De Australische honing industrie is zich terdege bewust van de problematiek van de natuurlijke plantaardige alkaloïden geweest (PAs) in honey from all over the world for many years. It has worked to remove the risk of identified plant toxins by managing out the supply of Paterson’s Curse honey from the Australian honey supply chain.
Historical research from some time ago has identified honey from Paterson’s Curse (Echium plantagineum) to contain natural plant alkaloids. As a consequence of modern farming techniques the amount of honey produced from this agricultural weed has declined dramatically over the last decade. Farmer’s actions, such as less to no fallow rotation of crops, better use of more selective herbicides and the major success
of biological control programs have reduced the presence of this weed to next to nothing. This has resulted in an insignificant production of this type of honey in Australia.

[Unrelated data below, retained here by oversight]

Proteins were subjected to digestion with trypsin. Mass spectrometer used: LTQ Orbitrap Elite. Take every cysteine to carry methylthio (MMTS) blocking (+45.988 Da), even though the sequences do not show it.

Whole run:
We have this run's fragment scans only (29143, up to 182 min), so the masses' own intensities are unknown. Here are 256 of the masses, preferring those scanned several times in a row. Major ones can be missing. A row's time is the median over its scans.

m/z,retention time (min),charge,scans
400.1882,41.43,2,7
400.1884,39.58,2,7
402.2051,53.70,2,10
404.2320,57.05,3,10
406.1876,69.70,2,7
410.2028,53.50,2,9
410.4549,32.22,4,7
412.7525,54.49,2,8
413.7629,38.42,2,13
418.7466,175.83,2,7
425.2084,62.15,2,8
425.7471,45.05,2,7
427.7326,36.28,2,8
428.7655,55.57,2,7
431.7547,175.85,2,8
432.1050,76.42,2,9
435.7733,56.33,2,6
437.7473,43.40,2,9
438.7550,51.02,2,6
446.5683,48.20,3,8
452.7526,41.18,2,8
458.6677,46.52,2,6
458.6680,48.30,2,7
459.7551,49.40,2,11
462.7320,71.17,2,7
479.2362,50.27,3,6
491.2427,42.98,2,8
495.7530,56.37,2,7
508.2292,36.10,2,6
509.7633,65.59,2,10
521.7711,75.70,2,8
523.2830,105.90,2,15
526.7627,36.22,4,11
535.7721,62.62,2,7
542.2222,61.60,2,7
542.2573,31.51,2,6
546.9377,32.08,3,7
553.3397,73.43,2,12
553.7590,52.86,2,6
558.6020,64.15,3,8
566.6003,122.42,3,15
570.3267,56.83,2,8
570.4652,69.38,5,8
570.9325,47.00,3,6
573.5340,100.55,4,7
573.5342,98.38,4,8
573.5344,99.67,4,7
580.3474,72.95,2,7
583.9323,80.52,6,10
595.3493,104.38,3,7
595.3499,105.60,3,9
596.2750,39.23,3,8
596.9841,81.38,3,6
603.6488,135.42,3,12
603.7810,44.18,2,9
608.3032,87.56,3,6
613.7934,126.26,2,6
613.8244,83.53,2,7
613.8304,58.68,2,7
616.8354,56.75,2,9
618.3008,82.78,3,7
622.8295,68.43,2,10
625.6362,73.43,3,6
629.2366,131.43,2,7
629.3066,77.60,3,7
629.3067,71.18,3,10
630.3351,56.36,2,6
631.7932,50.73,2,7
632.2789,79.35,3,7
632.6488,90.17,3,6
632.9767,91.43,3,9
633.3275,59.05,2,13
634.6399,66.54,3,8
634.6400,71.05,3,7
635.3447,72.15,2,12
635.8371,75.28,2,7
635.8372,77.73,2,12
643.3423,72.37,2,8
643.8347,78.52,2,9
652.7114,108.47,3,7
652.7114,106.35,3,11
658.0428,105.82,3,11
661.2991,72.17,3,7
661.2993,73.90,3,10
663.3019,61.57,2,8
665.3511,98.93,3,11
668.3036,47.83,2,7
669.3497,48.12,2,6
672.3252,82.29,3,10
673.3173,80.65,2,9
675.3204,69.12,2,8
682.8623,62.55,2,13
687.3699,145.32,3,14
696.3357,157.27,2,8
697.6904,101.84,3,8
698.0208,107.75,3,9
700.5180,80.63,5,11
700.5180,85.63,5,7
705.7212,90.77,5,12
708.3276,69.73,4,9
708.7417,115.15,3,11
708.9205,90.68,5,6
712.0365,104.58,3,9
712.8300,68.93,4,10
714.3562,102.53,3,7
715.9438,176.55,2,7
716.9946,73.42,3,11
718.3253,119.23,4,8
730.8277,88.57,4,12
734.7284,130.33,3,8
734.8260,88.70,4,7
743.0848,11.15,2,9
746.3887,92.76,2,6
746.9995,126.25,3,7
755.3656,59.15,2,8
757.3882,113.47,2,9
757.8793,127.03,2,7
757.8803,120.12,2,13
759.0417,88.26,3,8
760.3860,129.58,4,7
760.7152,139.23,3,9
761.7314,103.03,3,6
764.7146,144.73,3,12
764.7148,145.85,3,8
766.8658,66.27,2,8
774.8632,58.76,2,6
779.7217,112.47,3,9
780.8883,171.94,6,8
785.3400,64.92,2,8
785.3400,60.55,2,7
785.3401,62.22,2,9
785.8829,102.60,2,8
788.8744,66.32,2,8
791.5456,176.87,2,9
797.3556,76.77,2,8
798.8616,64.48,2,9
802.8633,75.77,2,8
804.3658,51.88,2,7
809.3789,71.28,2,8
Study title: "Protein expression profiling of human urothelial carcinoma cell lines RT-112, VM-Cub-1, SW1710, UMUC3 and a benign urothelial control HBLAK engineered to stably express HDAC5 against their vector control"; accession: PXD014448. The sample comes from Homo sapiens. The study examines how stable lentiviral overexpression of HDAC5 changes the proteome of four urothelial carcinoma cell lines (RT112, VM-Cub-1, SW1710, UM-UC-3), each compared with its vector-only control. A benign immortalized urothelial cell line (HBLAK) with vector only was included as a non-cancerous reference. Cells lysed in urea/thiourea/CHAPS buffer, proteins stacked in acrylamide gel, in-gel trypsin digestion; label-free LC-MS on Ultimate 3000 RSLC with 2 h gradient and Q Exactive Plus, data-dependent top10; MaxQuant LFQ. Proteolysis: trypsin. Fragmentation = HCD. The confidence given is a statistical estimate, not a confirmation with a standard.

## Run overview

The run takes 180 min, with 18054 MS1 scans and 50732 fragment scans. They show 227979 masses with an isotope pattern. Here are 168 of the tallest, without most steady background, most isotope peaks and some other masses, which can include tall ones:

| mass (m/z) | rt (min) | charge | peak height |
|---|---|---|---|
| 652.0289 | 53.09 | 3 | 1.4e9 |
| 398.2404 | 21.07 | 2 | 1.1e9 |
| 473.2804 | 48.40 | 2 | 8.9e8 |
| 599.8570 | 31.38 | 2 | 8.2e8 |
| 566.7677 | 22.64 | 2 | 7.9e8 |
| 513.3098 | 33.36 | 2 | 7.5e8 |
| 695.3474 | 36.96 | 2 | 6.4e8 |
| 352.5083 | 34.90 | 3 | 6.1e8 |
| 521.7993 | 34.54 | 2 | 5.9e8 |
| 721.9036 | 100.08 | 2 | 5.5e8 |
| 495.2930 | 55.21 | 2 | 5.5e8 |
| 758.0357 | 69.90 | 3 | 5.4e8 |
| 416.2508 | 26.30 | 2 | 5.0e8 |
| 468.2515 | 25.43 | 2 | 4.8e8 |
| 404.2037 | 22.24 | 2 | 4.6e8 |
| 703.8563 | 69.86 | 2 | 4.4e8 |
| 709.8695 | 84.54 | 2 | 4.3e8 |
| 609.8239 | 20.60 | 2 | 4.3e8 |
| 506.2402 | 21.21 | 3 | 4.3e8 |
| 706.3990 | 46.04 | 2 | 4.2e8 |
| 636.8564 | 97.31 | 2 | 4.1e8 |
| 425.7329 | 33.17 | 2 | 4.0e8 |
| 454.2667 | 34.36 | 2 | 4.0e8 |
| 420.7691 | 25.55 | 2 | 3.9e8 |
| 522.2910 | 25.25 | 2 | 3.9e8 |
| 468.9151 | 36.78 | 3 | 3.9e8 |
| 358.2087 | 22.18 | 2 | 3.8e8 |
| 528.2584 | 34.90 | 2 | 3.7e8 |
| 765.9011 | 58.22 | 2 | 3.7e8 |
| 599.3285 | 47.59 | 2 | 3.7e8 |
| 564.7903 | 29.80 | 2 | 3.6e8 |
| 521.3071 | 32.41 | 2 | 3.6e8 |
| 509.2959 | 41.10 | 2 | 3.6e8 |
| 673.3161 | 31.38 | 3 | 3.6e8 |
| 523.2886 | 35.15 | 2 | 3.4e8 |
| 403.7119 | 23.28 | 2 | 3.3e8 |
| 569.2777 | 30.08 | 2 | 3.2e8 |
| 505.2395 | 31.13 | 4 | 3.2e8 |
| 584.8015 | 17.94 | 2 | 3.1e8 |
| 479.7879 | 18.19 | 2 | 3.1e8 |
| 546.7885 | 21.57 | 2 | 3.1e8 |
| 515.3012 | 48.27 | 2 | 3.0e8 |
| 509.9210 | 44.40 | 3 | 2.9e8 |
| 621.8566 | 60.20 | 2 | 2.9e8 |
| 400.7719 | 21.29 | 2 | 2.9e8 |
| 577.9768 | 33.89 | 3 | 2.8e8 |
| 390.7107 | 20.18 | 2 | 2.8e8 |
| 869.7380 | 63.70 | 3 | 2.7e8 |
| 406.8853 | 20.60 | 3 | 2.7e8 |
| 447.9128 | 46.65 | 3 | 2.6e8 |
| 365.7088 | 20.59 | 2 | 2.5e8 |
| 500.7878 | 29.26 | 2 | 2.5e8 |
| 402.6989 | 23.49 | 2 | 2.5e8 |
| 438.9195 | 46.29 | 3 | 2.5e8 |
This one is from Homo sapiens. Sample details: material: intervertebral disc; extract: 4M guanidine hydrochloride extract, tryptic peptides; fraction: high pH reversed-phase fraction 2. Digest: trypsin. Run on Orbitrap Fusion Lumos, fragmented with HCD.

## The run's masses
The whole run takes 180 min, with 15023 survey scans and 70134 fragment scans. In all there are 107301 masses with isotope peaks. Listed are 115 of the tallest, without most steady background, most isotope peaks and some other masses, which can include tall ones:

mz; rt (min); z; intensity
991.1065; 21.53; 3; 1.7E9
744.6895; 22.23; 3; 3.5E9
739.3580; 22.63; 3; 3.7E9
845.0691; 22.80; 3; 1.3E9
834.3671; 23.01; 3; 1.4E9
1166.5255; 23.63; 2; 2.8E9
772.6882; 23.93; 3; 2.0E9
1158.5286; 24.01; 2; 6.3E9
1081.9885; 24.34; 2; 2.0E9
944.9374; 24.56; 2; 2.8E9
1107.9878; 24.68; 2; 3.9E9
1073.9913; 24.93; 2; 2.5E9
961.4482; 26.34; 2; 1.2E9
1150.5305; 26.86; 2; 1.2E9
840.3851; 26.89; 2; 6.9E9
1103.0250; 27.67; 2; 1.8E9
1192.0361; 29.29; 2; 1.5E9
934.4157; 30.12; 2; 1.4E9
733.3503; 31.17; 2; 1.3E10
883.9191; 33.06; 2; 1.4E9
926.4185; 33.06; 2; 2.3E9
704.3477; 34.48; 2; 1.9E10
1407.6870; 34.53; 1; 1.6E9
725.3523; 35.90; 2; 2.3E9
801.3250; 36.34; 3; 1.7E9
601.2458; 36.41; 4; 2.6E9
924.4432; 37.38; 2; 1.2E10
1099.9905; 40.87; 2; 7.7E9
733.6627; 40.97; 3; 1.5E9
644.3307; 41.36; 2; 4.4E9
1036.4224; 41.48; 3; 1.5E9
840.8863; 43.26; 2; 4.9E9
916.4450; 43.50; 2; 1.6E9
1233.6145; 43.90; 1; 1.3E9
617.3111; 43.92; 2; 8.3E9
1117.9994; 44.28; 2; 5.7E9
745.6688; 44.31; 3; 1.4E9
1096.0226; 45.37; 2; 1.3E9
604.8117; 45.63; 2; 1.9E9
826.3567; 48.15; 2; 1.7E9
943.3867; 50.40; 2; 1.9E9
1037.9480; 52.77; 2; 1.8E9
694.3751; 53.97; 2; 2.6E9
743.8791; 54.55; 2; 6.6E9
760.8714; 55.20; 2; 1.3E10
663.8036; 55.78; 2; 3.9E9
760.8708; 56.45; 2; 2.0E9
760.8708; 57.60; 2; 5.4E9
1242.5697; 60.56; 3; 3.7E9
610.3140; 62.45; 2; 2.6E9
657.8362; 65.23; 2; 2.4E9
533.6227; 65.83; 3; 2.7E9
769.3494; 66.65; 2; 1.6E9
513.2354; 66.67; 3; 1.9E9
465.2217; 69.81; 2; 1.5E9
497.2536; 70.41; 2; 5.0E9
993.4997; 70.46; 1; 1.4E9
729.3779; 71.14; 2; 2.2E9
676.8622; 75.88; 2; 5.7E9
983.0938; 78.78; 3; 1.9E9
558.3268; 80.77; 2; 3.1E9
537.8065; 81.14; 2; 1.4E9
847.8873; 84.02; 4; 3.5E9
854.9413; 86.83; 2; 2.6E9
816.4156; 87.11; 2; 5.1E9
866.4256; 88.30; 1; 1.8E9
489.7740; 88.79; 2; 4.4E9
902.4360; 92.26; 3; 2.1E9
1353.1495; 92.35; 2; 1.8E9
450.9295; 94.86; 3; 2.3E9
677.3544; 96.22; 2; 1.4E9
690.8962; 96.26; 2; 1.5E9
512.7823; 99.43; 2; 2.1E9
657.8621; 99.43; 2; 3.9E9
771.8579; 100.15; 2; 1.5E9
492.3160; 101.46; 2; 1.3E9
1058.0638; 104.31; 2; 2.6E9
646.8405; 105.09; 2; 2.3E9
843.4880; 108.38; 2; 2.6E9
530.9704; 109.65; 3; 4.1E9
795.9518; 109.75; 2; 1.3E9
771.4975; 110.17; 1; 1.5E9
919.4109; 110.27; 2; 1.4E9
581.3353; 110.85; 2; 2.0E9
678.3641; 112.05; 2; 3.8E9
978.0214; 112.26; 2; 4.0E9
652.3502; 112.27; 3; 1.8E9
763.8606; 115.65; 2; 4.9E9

A recent study out of Ireland has driven an alarmist headline which ignores key facts. The study is misleading in that it overstates consumption of honey and underestimates body weight creating a misleading conclusion completely out of touch with reality. The Irish research uses a figure for the average adult of 60kgs when considering toxicity. The Australian Bureau of Statistics data shows the average Australian male weighs 85.9kgs and the average female 71.1kg. Thus the research exaggerates the toxicity likelihood.
No Health Risks
No new studies have been done surrounding the health risks of PAs in the global food system. It should be noted, that there is not one single case documented of human health being unfavourably affected as a consequence of the consumption of honey containing very low levels of alkaloids. It should also be noted that the alkaloid found in Paterson’s Curse is mainly echimidine, which has been shown to have significantly less toxicity than the other plant alkaloids found in European plants. Despite this, there remains no scientific evidence illustrating that consuming such honey leads to unfavourable clinical human health concerns. Australia has a rigorous risk averse food safety system and consumers of Australian honey have nothing to fear and they should continue to enjoy our great Australian honeys.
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